My larger piece of linen seems to be asking to become a wall hanging... What do you think?

As I pondered the results and the options with so many variables and the unpredictability for the finished product I wondered...  what would copper wire do?  What about maple or walnut dowels?  What if you wrapped the dowel with copper wire or silver solder???  The options are endless!!!

My very supportive husband graciously entertained my request for the dowels.  Because he has a supply of maple and walnut stock blanks for his business he allowed me to pick a few out...

The next printing session involved all of the above mentioned materials... Maple and walnut dowels, copper wire and silver/tin wire.

Here are some of my results...  

Here I am using a linen table cloth and placed items on the center 1/3 of the cloth...

I folded the cloth over the nature items and layered again...

I finally folded over the last 1/3 of the table cloth and bundled.  

I rolled the cloth on a walnut dowel that was wrapped with silver/tin solder.  

I secured the bundle with copper wire and steamed for approximately 2 hours because the bundle was so thick.

You can see that a maple leaf left some heavy staining and the copper wire cause some interesting colors as well...

The final results...

You can see the dowel wrapped with wire in the picture at the right and the pattern imprinted on the fabric.  The deep purple staining was from the walnut wood.

I am fascinated with this dying process and am curious about so many other options.  The combinations are endless!  I think I will need to exercise some self control because I have quilting that needs to be done!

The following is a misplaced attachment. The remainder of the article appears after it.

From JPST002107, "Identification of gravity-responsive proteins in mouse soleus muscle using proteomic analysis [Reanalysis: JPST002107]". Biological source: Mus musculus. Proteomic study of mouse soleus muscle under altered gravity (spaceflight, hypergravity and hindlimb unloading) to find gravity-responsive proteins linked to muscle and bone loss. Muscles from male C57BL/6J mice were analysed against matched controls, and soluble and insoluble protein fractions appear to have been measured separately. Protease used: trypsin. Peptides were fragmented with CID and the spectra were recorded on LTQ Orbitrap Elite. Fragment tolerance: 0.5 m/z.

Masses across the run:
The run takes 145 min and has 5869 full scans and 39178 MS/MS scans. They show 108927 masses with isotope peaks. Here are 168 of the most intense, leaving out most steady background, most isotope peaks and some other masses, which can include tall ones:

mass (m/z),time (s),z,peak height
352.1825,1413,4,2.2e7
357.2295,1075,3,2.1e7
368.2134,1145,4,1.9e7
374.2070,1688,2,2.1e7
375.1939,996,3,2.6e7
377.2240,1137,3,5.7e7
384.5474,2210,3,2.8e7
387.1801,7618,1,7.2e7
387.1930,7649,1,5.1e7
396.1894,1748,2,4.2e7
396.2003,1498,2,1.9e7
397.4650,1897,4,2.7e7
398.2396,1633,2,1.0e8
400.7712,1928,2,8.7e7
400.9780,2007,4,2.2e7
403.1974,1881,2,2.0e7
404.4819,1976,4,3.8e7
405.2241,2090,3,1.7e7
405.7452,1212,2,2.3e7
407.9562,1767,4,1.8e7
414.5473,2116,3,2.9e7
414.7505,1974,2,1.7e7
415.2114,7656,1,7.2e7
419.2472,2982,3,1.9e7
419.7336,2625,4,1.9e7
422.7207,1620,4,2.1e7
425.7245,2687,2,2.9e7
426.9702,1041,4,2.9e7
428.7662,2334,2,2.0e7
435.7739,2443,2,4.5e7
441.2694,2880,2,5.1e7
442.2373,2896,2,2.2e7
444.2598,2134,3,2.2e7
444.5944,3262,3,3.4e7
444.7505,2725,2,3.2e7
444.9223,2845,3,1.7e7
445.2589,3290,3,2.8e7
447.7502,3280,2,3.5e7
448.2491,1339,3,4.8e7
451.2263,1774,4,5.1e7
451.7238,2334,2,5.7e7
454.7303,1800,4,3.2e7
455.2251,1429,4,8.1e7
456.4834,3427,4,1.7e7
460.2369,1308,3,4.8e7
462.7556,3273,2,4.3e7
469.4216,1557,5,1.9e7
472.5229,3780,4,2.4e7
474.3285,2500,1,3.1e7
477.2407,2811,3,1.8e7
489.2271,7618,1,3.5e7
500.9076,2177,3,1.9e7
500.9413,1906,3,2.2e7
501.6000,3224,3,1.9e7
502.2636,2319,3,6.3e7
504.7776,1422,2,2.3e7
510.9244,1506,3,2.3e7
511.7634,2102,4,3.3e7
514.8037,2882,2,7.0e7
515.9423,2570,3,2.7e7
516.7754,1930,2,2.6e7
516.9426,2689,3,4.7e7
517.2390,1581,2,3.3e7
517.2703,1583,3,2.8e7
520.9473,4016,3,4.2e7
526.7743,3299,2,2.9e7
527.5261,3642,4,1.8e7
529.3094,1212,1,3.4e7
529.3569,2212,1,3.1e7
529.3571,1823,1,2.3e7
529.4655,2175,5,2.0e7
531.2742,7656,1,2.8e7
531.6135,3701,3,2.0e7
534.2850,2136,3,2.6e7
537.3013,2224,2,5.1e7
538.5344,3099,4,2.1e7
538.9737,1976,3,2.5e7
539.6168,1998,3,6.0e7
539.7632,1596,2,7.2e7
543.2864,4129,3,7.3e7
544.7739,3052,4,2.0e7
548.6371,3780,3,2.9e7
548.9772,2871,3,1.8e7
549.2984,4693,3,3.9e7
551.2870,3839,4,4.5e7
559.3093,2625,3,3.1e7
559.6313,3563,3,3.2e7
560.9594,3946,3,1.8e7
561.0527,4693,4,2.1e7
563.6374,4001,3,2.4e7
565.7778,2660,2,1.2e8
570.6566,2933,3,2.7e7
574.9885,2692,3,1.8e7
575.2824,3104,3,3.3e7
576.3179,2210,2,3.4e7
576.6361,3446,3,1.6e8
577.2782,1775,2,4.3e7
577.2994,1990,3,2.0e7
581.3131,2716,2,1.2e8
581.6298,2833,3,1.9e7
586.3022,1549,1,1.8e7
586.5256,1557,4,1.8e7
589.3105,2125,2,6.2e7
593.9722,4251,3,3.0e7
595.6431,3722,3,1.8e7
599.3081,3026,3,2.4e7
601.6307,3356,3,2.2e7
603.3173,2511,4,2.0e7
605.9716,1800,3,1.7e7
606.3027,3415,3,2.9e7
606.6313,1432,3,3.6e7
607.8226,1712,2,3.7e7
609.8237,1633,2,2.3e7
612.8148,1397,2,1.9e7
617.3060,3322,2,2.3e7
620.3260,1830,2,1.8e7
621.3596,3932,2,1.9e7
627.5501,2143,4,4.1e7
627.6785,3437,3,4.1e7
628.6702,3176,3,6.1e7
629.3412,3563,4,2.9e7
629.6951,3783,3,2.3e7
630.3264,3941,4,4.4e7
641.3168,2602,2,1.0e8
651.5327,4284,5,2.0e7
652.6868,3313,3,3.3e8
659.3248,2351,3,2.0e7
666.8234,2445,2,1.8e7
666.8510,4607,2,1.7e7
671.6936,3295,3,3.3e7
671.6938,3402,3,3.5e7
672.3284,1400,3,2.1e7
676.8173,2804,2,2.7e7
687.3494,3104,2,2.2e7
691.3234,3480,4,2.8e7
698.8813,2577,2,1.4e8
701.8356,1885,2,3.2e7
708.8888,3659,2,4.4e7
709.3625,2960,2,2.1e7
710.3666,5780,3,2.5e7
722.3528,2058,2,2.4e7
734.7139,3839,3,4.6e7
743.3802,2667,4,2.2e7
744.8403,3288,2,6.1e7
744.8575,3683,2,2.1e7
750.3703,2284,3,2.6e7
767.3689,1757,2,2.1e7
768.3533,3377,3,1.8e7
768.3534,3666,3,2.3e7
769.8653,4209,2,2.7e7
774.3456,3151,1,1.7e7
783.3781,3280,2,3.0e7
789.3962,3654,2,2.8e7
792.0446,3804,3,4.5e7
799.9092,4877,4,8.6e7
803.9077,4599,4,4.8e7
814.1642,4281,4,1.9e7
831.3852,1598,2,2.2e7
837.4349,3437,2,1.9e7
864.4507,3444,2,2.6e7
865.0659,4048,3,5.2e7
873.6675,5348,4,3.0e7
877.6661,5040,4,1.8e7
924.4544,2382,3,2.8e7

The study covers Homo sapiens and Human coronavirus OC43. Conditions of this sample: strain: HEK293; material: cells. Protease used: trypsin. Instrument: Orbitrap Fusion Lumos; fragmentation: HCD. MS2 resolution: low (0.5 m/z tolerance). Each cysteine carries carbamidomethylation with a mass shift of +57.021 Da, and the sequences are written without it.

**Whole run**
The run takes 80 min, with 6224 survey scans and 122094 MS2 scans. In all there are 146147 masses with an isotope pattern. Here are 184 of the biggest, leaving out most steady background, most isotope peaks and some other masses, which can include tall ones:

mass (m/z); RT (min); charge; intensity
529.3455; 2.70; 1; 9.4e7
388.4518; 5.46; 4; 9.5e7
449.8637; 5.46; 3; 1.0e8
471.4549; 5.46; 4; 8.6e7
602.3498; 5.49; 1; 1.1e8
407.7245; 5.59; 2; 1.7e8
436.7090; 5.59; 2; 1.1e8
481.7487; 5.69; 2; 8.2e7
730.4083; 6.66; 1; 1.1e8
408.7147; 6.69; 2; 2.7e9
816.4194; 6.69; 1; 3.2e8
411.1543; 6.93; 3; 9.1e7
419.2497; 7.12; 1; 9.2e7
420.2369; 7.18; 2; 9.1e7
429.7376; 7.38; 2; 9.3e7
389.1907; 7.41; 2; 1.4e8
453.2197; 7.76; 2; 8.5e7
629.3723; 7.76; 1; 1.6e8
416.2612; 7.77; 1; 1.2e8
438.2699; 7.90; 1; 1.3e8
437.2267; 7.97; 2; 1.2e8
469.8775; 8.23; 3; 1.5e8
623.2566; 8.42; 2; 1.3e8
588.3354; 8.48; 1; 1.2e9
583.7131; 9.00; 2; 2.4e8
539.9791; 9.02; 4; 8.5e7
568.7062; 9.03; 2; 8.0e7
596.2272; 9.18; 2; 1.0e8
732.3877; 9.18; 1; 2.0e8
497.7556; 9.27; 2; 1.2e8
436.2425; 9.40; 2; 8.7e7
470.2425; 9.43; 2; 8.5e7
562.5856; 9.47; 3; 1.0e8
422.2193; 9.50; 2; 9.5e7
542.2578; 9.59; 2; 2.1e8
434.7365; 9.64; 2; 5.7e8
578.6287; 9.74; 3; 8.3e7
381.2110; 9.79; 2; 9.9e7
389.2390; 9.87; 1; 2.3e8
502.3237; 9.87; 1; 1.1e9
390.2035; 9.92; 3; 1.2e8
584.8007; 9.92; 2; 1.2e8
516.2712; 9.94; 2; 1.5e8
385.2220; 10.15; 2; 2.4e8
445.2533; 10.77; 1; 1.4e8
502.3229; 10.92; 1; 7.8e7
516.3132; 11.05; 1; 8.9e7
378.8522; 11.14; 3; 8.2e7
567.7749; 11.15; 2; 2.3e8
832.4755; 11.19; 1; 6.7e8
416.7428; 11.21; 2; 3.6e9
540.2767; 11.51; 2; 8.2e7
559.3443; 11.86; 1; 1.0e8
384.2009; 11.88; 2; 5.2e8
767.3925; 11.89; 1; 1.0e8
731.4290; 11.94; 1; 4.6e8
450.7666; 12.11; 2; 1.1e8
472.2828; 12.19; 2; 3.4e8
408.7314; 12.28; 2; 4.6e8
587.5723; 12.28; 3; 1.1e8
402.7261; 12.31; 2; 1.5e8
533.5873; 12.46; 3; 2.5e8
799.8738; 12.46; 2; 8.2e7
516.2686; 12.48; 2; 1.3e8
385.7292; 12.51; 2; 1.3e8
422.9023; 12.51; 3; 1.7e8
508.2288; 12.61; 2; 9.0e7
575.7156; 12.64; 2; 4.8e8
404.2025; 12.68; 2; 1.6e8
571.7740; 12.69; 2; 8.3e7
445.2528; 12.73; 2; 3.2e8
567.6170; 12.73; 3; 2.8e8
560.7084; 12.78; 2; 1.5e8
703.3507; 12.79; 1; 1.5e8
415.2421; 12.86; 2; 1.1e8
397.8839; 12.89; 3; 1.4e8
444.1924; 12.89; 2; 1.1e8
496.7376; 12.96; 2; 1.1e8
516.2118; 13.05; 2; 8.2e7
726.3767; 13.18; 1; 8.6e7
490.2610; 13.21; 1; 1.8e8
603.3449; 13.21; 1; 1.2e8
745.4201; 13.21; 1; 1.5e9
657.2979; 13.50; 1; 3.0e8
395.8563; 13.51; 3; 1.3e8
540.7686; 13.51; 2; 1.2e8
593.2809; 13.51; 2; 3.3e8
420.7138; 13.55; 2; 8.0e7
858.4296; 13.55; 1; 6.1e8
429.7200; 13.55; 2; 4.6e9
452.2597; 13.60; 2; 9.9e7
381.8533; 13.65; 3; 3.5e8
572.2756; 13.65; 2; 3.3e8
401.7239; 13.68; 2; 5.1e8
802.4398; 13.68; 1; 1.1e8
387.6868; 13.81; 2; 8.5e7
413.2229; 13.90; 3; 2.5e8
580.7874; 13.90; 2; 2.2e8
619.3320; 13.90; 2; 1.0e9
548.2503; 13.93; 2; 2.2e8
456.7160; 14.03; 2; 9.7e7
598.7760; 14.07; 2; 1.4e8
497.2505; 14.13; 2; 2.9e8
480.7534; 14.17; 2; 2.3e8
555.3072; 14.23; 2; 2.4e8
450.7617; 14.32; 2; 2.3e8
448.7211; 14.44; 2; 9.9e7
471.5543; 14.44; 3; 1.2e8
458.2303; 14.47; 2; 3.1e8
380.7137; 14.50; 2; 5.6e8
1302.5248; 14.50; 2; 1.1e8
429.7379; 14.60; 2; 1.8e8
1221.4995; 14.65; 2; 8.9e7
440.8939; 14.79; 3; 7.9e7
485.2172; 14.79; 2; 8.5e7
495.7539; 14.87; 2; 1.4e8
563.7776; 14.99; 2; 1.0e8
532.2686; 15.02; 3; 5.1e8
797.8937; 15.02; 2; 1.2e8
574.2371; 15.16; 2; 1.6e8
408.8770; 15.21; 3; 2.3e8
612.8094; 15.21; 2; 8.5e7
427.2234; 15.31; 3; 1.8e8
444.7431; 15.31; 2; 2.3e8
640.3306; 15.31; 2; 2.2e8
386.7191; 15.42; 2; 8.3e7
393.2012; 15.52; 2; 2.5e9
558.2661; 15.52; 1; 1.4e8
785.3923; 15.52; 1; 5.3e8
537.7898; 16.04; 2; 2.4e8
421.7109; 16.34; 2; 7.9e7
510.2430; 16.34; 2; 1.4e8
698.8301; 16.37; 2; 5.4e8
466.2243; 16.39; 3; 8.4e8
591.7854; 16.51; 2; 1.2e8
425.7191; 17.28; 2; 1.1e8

I will be doing some more research about natural dyes and further investigation about the combination of different fabrics, mordants and the various reactions and results...

Want to know more yourself?  Do a search... I found that there is a "starter kit" available (no affiliation - I just thought it was interesting.)  I was lucky enough to have a friend that had already collected the various pots and pans and supplies required.

Have fun!

What are some of your ideas for using hand-dyed fabric like this?  

Leave a comment.  I'd love to hear from you.

Stay calm and quilt on,


Join me for the sew along that will feature vintage Kansas City Star Quilt Blocks

Linking with:

Can I Get A Whoop Whoop at Confessions of a Fabric Addict
Off The Wall Friday with Nina Marie
Brag About Your Beauties at From Bolt to Beauty
Peacock Party at Wendy’s Quilts and More
Scrap Happy Saturday at Super Scrappy
UFO Busting at Tish’s Wonderland
Finished or Not Friday at Alycia Quilts
What I Made Monday at Pretty Piney
Monday Making at Love Laugh Quilt
Design Wall Monday at Small Quilts and Doll Quilts
Colour & Inspiration at Clever Chameleon Quilting


  1. very interesting result - sounds fun

  2. I follow LuAnn Kessi's blog,, and she does a number of dying techniques with fabric. She uses them in quilts, table runners and tote bags. I don't think she has ever done this technique. It is fascinating and makes me want to get bolts of solid fabric to play with!!

  3. Several friends have used this technique and others to produce quilted works. You are SEW right... it's a TON of fun!!

  4. How cool! that sounds like a fun learning experience!